Australian media reflect culture of winning

I can’t help but enjoy Australia’s slip from grace. I’m British and it’s my absolute right. Most of all though it’s the Australian media which really gets me going.

Australia only need lose once and immediately, without prejudice or loyalty, their champion side is reduced to a bunch of complete losers. When they enter a losing streak, as they have in the past two weeks, the headlines make hilarious reading: “hapless,” “demoralised,” “licking wounds,” “Australia agony”. It goes on and is completely, brilliantly merciless. Until they win, and they’ll once again be hailed as the greatest sporting side in the history of the planet.

I’m probably completely wrong, but the turncoat style of Australia’s papers is in some ways a microcosm of a society which simply cannot accept losing. Ever. In any form, at anything. And this isn’t to say the criticism isn’t valid – Australia have been shoddy, no mistake. It’s just the tabloid turnaround which just astounds me…there is never any balance or reasoned debate as to their fall from grace. “BLOODY LOSERS. SACK THEM ALL” you half expect a headline to read.

I met two great Aussies on safari last week, Shelley and Paul. Both in their thirties, travelled all over the world, they were eager to hear my thoughts of Australia. “Been to Aus then Will?” And I told them I had. Before I could finish Shelley said “Yeah great isn’t it? Awww the beaches, everything’s just great isn’t it? Don’t you think?” And it is, and I love the country. But disliking Australia was not an option!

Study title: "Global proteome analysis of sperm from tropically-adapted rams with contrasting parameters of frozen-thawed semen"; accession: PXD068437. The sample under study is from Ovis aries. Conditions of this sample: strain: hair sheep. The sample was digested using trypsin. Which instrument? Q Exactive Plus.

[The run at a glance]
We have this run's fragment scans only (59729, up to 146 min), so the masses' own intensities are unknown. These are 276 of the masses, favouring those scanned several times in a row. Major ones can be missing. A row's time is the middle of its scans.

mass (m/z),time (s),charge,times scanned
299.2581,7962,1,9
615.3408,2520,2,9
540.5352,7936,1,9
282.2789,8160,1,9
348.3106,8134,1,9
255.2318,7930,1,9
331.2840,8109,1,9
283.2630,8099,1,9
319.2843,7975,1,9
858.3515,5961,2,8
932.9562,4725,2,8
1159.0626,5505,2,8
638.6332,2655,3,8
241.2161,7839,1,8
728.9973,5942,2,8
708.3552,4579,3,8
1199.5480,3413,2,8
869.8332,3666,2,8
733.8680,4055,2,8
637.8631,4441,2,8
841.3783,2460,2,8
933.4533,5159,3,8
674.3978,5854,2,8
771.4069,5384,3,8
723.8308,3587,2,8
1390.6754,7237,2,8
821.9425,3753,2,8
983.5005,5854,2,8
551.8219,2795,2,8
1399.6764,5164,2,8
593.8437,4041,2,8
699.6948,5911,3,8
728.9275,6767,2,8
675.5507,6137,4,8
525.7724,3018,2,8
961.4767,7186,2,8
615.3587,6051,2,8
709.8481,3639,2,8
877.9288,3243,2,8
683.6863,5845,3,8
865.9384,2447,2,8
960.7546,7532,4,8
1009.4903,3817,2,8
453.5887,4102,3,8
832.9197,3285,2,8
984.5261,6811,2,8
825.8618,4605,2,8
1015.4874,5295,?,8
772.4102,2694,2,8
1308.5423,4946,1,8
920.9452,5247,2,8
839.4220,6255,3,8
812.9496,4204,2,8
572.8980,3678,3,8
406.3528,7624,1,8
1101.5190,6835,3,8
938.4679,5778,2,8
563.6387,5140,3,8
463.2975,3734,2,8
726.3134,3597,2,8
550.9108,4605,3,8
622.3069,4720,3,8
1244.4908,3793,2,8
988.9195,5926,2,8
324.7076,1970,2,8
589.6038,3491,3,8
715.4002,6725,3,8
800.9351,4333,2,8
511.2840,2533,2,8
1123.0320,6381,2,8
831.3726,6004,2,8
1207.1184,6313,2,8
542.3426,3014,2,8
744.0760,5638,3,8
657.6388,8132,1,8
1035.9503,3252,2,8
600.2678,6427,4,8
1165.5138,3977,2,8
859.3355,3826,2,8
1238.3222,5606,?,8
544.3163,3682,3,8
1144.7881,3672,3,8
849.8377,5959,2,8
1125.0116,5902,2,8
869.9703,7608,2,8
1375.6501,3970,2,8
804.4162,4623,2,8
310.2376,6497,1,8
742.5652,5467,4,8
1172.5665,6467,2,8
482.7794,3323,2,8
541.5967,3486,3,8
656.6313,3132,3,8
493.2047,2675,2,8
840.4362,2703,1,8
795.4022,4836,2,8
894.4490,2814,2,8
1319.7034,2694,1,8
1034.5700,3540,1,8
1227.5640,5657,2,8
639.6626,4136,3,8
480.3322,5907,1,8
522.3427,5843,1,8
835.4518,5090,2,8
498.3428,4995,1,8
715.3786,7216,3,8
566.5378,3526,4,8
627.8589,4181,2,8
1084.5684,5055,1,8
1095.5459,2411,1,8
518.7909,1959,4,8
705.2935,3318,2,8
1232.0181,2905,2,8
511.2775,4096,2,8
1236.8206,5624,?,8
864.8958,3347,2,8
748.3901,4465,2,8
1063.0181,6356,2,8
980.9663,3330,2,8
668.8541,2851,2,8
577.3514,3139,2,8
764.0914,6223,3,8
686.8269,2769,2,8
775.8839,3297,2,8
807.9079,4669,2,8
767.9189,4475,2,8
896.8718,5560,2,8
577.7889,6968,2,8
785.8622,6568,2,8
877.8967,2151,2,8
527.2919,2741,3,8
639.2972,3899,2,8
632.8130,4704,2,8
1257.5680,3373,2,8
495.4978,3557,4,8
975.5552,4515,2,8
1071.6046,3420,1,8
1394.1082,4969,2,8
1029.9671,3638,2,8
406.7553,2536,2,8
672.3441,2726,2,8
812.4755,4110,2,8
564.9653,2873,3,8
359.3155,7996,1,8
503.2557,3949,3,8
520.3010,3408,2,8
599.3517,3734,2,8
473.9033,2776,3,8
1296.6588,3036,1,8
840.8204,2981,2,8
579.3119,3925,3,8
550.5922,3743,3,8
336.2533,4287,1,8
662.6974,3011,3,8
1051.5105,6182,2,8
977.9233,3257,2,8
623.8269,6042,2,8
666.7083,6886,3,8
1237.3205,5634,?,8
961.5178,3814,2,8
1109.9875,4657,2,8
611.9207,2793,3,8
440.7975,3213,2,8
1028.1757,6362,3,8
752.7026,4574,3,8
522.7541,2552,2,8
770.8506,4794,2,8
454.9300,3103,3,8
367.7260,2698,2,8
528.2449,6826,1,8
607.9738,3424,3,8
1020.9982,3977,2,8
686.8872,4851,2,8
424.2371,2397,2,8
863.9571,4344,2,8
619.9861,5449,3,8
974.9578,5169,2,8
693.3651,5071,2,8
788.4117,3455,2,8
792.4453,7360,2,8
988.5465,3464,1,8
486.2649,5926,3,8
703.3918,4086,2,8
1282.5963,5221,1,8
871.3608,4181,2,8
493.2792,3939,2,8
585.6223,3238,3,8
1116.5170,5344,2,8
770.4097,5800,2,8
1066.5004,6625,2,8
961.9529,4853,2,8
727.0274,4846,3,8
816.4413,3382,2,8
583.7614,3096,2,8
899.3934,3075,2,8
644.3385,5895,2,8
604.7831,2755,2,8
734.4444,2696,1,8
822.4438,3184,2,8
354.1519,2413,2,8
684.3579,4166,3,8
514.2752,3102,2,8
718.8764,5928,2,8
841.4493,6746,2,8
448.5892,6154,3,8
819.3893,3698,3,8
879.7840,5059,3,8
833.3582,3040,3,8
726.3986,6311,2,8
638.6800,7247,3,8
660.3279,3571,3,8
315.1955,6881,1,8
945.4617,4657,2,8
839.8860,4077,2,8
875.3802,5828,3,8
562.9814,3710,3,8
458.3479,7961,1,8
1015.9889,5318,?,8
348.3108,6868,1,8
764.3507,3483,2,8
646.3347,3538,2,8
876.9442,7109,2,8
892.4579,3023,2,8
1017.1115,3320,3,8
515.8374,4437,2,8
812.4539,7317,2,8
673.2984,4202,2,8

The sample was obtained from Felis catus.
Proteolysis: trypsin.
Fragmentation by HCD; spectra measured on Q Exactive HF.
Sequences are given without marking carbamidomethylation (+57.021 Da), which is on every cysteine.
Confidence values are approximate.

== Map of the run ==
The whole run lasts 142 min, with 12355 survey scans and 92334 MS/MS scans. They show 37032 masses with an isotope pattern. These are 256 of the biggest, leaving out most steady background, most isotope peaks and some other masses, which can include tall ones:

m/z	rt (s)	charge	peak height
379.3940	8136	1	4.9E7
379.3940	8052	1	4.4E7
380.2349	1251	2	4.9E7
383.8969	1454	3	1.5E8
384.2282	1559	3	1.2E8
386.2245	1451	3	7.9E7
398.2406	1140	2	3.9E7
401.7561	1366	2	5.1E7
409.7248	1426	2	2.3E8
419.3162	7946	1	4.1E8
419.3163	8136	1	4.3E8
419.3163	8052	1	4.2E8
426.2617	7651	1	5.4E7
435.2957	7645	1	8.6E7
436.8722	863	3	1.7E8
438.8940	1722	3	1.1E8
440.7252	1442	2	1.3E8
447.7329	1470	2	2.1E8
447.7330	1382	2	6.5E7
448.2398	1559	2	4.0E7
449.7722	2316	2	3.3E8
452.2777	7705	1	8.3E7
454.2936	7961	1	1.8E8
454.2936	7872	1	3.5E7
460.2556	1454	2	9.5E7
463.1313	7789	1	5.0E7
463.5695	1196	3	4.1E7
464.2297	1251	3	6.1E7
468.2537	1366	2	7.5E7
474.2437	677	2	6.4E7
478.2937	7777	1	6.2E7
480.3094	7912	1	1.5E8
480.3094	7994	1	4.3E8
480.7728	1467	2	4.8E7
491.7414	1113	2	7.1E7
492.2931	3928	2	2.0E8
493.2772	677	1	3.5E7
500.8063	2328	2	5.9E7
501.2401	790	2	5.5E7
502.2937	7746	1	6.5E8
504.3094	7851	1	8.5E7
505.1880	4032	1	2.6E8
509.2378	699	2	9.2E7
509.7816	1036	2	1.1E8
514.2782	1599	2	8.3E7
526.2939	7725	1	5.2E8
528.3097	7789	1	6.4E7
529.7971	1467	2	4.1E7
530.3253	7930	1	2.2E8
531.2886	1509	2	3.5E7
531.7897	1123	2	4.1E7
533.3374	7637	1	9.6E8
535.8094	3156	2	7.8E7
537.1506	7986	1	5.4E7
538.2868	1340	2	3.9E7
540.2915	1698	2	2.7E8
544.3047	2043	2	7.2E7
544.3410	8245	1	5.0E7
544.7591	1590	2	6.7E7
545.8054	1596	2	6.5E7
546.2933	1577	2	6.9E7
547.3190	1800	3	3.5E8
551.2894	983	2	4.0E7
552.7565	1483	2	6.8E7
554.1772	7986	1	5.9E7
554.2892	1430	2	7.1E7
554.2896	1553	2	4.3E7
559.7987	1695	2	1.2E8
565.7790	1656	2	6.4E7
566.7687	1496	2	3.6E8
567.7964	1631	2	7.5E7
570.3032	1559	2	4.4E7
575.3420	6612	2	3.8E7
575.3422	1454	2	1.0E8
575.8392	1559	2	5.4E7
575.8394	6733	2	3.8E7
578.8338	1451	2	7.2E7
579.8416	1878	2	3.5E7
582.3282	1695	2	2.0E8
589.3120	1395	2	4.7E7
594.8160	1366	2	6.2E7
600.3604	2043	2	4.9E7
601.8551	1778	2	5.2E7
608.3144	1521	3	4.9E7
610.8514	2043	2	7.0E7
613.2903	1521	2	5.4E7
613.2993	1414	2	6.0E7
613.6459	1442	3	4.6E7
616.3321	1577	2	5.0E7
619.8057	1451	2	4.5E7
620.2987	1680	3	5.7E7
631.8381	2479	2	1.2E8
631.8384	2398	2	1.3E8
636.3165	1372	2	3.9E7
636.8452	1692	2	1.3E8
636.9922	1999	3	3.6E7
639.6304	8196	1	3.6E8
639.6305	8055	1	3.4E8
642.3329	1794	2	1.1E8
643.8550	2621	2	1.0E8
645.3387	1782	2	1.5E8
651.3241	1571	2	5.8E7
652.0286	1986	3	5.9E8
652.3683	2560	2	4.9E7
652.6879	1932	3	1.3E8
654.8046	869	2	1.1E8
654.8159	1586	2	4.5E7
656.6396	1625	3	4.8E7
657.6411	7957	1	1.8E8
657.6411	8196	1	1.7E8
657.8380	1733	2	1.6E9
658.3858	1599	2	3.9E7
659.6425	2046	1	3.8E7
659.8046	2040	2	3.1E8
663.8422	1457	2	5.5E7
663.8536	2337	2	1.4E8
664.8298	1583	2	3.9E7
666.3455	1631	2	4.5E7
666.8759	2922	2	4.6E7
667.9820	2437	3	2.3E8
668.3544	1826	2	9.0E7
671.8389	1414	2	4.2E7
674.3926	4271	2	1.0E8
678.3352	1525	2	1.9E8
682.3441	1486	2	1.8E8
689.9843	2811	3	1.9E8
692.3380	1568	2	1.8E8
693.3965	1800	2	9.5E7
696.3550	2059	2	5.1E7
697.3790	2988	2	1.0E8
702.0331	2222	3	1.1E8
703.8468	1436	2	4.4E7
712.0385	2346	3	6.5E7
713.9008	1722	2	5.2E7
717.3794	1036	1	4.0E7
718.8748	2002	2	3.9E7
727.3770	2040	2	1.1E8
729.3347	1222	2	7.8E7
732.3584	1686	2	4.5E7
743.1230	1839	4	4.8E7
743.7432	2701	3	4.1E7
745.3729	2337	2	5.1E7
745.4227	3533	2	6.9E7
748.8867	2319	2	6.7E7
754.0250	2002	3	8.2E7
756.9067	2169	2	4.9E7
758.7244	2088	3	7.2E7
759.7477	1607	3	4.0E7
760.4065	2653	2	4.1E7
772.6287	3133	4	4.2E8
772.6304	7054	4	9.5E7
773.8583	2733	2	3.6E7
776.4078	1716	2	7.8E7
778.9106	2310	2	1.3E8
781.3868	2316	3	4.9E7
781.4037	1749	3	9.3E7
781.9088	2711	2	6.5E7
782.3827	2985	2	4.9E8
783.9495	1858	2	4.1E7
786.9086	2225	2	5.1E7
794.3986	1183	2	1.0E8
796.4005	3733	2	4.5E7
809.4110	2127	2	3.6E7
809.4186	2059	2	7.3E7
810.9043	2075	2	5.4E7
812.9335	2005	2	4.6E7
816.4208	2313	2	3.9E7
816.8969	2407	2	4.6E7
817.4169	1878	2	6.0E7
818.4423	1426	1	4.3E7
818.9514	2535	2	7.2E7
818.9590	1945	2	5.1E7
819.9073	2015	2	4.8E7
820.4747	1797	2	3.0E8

Billy Connolly observed this in one of his stand-up routines years ago. He’d arrived in Australia for the first time and, at a press conference at Sydney airport, was bombarded with questions about the country. “How are you finding Australia Mr Connolly? Liking it here?” “I’ve only just got off the fucking plane, but the tarmac is indeed terrific!”

Not all Aussies are like this but the positive, must-win vibe runs through the country like a critical artery. Cut it, and there’s blood everywhere. Losing is just not an option and losers should be shamed. Britain is completely, emphatically the opposite. We love to shame the losers too, but we also love to love the losers and the underdogs. Whereas in Australia, a crap league side would be backed to the hilt with a genuine belief their fortunes would turn around, in England we actually enjoy the struggle! Of course we don’t want England to lose, but we just shrug our shoulders, tut, throw a dart at Ricky Ponting and move on. C’est la vie.

I’m not sure what I’m wibbling about now, but do leave your thoughts. Scott’ll be best placed to ridicule this post…

“What did you read at Uni? Cricket?”

Students have an ever-growing and seemingly limitless number of degrees to choose from these days. Wallpaper-paste-management, how to design a video game and Toenail Clipping in 21st Century Politics are three which don’t yet exist. But then nor does a degree in cricket…or does it?

Read more here if you can stand it.